EUFF13 Review: Bajari: Gypsy Barcelona (2013)

Posted by John Munshour November 16, 2013 0 Comment 4187 views

It is a commonplace to think of traditions purely in the terms of things that are threatened or in crisis. In Bajari (2013), Eva Vila’s film about Flamenco and its closely knit community of performers, no such threat is visible. The music here is an active, vibrant, vitalizing force, and Bajari provides engaging access to it’s pulse and the people it animates.

Bajari is split between two different narratives about the transmission of Flamenco tradition within Spanish Gypsy communities. One thread follows Karime, a Flamenco dancer in Barcelona working with a group of musicians to put together a night of Flamenco that will pay respects to its local history and forms. But the high expectations created by tradition and family cast a long shadow across the performance; her mother Winy–also a dancer– is flying in from Mexico to participate in the event. But both Winy and Karime have to dance in the shadow of a third performer, the late Carmen Amaya. Carmen is considered the greatest of all Flamenco dancers, the one whose image is in films, books about Flamenco, and even on public monuments. She’s the one all other dancers are measured against. She is also Karime’s great aunt.

The rest of Bajari focuses on Juanito, a Gypsy boy about to get his first pair of boots for dancing. He is thoroughly immersed in Flamenco, singing along with the older men, watching Carmen Amaya films with his family, and getting advice–even at such a young age–about which colors make a dancer’s costume stand out. His uncle is a singer, and Vila allows us to watch as the older man passes along not only songs and tips, but also a love of the music and culture that surrounds it.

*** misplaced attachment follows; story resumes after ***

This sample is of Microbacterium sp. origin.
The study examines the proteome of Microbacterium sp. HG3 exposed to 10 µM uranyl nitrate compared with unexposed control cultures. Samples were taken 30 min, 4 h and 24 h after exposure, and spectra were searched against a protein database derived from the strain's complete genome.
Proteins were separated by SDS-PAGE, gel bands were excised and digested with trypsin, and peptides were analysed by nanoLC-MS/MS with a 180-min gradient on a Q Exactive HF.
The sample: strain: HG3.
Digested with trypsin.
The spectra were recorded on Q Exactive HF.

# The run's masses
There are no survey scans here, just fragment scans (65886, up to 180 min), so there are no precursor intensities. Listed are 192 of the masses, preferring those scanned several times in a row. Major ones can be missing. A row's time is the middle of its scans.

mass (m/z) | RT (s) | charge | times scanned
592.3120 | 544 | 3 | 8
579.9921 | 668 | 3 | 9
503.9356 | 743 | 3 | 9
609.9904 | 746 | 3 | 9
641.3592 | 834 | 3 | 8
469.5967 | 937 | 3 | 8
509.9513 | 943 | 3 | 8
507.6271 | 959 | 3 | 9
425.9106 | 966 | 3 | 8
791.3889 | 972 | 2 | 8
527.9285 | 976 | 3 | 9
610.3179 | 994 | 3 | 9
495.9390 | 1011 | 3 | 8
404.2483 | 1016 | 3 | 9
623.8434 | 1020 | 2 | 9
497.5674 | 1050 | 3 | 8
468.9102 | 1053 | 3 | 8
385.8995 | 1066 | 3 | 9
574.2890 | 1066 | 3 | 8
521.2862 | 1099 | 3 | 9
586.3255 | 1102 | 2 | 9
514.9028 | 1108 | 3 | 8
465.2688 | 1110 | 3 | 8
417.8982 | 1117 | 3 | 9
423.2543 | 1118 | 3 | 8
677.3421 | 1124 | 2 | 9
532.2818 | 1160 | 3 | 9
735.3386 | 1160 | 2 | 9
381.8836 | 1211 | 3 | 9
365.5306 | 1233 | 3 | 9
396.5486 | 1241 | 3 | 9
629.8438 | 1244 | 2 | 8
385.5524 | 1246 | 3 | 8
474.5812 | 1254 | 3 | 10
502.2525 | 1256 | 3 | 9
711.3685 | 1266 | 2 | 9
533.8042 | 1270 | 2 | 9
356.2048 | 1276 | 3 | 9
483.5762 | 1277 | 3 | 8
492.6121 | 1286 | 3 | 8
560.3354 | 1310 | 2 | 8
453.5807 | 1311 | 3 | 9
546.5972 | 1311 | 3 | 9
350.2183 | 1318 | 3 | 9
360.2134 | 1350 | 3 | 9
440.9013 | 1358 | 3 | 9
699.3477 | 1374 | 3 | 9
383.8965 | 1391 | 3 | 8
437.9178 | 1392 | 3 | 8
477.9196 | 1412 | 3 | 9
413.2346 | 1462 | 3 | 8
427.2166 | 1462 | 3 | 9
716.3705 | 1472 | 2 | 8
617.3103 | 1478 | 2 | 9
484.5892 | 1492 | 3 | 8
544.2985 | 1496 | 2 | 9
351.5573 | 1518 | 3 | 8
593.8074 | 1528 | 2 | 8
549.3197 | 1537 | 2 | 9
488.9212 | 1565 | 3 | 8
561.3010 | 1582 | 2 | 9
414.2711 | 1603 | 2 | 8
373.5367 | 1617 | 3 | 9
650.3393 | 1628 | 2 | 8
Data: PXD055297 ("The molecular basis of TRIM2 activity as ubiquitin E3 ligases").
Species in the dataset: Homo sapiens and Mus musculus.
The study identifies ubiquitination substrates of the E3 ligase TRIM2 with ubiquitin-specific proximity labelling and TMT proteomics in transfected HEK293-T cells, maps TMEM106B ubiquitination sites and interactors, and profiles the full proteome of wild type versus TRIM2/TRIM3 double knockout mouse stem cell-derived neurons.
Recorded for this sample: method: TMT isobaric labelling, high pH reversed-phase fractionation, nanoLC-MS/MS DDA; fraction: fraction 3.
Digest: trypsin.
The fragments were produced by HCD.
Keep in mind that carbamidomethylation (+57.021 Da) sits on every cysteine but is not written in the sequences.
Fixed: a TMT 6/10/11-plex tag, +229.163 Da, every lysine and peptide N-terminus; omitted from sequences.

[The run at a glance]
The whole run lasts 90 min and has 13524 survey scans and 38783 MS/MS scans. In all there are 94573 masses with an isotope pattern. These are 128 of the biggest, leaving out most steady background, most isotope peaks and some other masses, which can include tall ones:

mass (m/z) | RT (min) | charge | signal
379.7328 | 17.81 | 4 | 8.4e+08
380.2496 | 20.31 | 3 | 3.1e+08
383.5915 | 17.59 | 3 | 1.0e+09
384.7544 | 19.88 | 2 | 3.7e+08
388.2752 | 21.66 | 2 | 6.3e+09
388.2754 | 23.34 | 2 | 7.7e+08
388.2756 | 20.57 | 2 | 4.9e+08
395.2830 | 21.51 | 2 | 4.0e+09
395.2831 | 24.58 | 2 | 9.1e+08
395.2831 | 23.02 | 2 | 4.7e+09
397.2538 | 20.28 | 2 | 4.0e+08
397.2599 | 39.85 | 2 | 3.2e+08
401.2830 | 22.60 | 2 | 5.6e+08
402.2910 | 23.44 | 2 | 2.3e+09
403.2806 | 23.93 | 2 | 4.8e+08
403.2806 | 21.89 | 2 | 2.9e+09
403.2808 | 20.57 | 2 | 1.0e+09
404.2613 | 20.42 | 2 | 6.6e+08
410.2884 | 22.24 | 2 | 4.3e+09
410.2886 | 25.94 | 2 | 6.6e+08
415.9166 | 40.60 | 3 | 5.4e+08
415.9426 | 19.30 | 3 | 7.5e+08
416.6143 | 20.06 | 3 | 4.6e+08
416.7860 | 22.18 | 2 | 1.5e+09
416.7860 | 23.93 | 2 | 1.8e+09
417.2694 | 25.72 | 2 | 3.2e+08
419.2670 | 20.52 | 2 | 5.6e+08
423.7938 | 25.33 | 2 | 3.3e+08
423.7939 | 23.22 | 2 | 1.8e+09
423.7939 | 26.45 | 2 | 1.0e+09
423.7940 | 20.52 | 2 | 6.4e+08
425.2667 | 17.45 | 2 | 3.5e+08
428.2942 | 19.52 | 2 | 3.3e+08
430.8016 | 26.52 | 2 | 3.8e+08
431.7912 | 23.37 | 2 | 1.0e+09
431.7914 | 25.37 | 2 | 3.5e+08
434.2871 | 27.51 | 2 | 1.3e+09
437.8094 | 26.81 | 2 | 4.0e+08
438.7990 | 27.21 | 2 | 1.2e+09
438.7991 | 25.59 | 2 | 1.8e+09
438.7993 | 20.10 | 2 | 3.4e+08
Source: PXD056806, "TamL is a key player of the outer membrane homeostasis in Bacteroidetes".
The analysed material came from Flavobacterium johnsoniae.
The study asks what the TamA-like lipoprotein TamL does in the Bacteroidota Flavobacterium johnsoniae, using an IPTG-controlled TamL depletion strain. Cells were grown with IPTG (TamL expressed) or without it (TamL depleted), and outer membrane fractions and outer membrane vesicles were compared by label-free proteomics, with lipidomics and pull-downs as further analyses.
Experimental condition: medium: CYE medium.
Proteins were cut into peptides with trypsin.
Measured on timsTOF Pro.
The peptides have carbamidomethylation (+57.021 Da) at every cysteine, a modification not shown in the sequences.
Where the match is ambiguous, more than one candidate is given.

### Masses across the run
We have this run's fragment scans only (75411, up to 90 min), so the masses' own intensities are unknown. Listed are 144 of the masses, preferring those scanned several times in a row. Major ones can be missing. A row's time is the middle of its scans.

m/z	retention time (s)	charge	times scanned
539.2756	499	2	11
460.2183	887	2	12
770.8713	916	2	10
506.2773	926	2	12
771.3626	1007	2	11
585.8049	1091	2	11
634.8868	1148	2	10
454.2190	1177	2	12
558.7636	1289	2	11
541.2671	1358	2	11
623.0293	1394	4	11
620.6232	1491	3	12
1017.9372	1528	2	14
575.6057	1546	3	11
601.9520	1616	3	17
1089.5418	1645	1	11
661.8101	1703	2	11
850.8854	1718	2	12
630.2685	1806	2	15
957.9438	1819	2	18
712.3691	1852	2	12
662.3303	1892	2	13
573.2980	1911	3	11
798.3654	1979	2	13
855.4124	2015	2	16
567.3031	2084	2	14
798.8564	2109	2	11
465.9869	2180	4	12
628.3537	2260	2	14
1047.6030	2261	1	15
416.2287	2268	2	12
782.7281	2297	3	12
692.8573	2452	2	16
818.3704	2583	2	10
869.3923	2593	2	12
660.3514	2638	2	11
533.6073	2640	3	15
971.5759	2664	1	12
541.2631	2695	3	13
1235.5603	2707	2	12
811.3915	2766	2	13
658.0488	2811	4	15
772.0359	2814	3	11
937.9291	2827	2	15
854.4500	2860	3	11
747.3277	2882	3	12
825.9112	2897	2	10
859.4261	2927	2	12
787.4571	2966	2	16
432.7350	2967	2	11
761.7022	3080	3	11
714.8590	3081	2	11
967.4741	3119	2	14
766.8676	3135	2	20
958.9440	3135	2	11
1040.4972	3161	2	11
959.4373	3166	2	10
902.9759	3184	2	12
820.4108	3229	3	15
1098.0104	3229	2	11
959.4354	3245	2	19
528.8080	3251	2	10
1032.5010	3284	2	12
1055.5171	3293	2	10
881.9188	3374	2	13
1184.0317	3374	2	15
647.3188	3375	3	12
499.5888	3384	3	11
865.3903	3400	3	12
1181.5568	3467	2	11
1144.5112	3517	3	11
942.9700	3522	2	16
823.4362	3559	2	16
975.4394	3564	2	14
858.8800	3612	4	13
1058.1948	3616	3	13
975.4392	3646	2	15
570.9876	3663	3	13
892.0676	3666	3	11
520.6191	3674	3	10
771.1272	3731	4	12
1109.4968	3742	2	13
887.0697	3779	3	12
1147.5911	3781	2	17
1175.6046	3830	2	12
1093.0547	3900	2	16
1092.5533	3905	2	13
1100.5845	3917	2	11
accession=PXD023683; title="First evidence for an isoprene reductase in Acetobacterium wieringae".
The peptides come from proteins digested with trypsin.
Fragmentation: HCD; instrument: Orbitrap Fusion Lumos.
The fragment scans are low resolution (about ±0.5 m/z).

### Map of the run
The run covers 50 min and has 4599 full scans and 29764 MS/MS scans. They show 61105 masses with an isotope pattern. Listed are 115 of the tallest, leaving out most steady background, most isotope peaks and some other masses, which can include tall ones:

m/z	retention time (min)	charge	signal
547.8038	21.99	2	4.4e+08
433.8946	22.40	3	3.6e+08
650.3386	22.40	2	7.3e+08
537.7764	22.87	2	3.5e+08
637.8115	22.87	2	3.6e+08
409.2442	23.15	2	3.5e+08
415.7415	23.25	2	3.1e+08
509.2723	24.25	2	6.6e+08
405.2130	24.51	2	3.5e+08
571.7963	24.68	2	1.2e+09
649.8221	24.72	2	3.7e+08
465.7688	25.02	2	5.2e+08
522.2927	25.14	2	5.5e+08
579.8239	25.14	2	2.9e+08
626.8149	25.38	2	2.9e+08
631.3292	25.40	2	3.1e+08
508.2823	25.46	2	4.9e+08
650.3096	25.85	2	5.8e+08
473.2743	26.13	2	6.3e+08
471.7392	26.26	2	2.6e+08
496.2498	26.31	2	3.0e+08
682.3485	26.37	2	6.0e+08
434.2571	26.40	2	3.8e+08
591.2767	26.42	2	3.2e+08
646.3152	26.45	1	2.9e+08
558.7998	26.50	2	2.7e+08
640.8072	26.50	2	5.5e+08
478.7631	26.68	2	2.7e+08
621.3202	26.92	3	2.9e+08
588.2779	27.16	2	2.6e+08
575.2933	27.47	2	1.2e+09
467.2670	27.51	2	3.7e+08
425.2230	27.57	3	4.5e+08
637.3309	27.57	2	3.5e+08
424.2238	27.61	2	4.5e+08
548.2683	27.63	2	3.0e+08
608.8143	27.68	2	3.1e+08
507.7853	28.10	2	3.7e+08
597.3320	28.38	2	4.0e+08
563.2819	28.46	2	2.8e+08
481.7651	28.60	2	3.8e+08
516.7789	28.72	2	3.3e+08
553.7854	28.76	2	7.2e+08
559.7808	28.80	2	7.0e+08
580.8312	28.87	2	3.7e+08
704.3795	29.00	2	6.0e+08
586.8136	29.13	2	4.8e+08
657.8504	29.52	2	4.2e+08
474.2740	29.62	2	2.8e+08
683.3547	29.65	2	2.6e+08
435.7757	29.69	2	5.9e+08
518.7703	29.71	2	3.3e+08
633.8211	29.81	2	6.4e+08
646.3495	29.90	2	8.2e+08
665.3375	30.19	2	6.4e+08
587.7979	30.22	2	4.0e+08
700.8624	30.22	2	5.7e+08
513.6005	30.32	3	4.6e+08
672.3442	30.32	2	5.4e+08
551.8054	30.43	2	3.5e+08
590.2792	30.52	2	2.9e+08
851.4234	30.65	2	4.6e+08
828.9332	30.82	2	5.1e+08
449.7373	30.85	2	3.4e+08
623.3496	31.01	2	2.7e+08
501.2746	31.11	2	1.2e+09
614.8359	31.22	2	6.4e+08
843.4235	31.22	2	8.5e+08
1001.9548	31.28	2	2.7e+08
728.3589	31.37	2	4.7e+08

Flamenco music is the star of Bajari. The joy of watching Karime and Winy get ready for the show is not the suspense of whether they’ll be able to make it work–they and the musicians they’re working with are the best in their fields–but rather the joy in watching them form relationships with the songs, and watching those relationships animate their movements. Similarly, Juanito–who an excess of energy seems to pour off of at all moments–dances while with his family, while at play with other children, and even while running through the jets of a water from a fountain.

Bajari is just as joyful a watch.

Bajari screens on Sunday, November 17, 2013 at 6:00 PM. To reserve your space for this free screening, visit the European Union Film Festival Toronto website.

Watch the Bajari Trailer


About John Munshour

John Munshour is an artist residing in Brooklyn, NY. His primary medium is book arts, where he combines writing and visual art to disguise the fact that he’s not particularly good at either. He is currently involved in a long-term, emotionally volatile relationship with his haircut. He sometimes tweets about songs he likes  @jdmunshour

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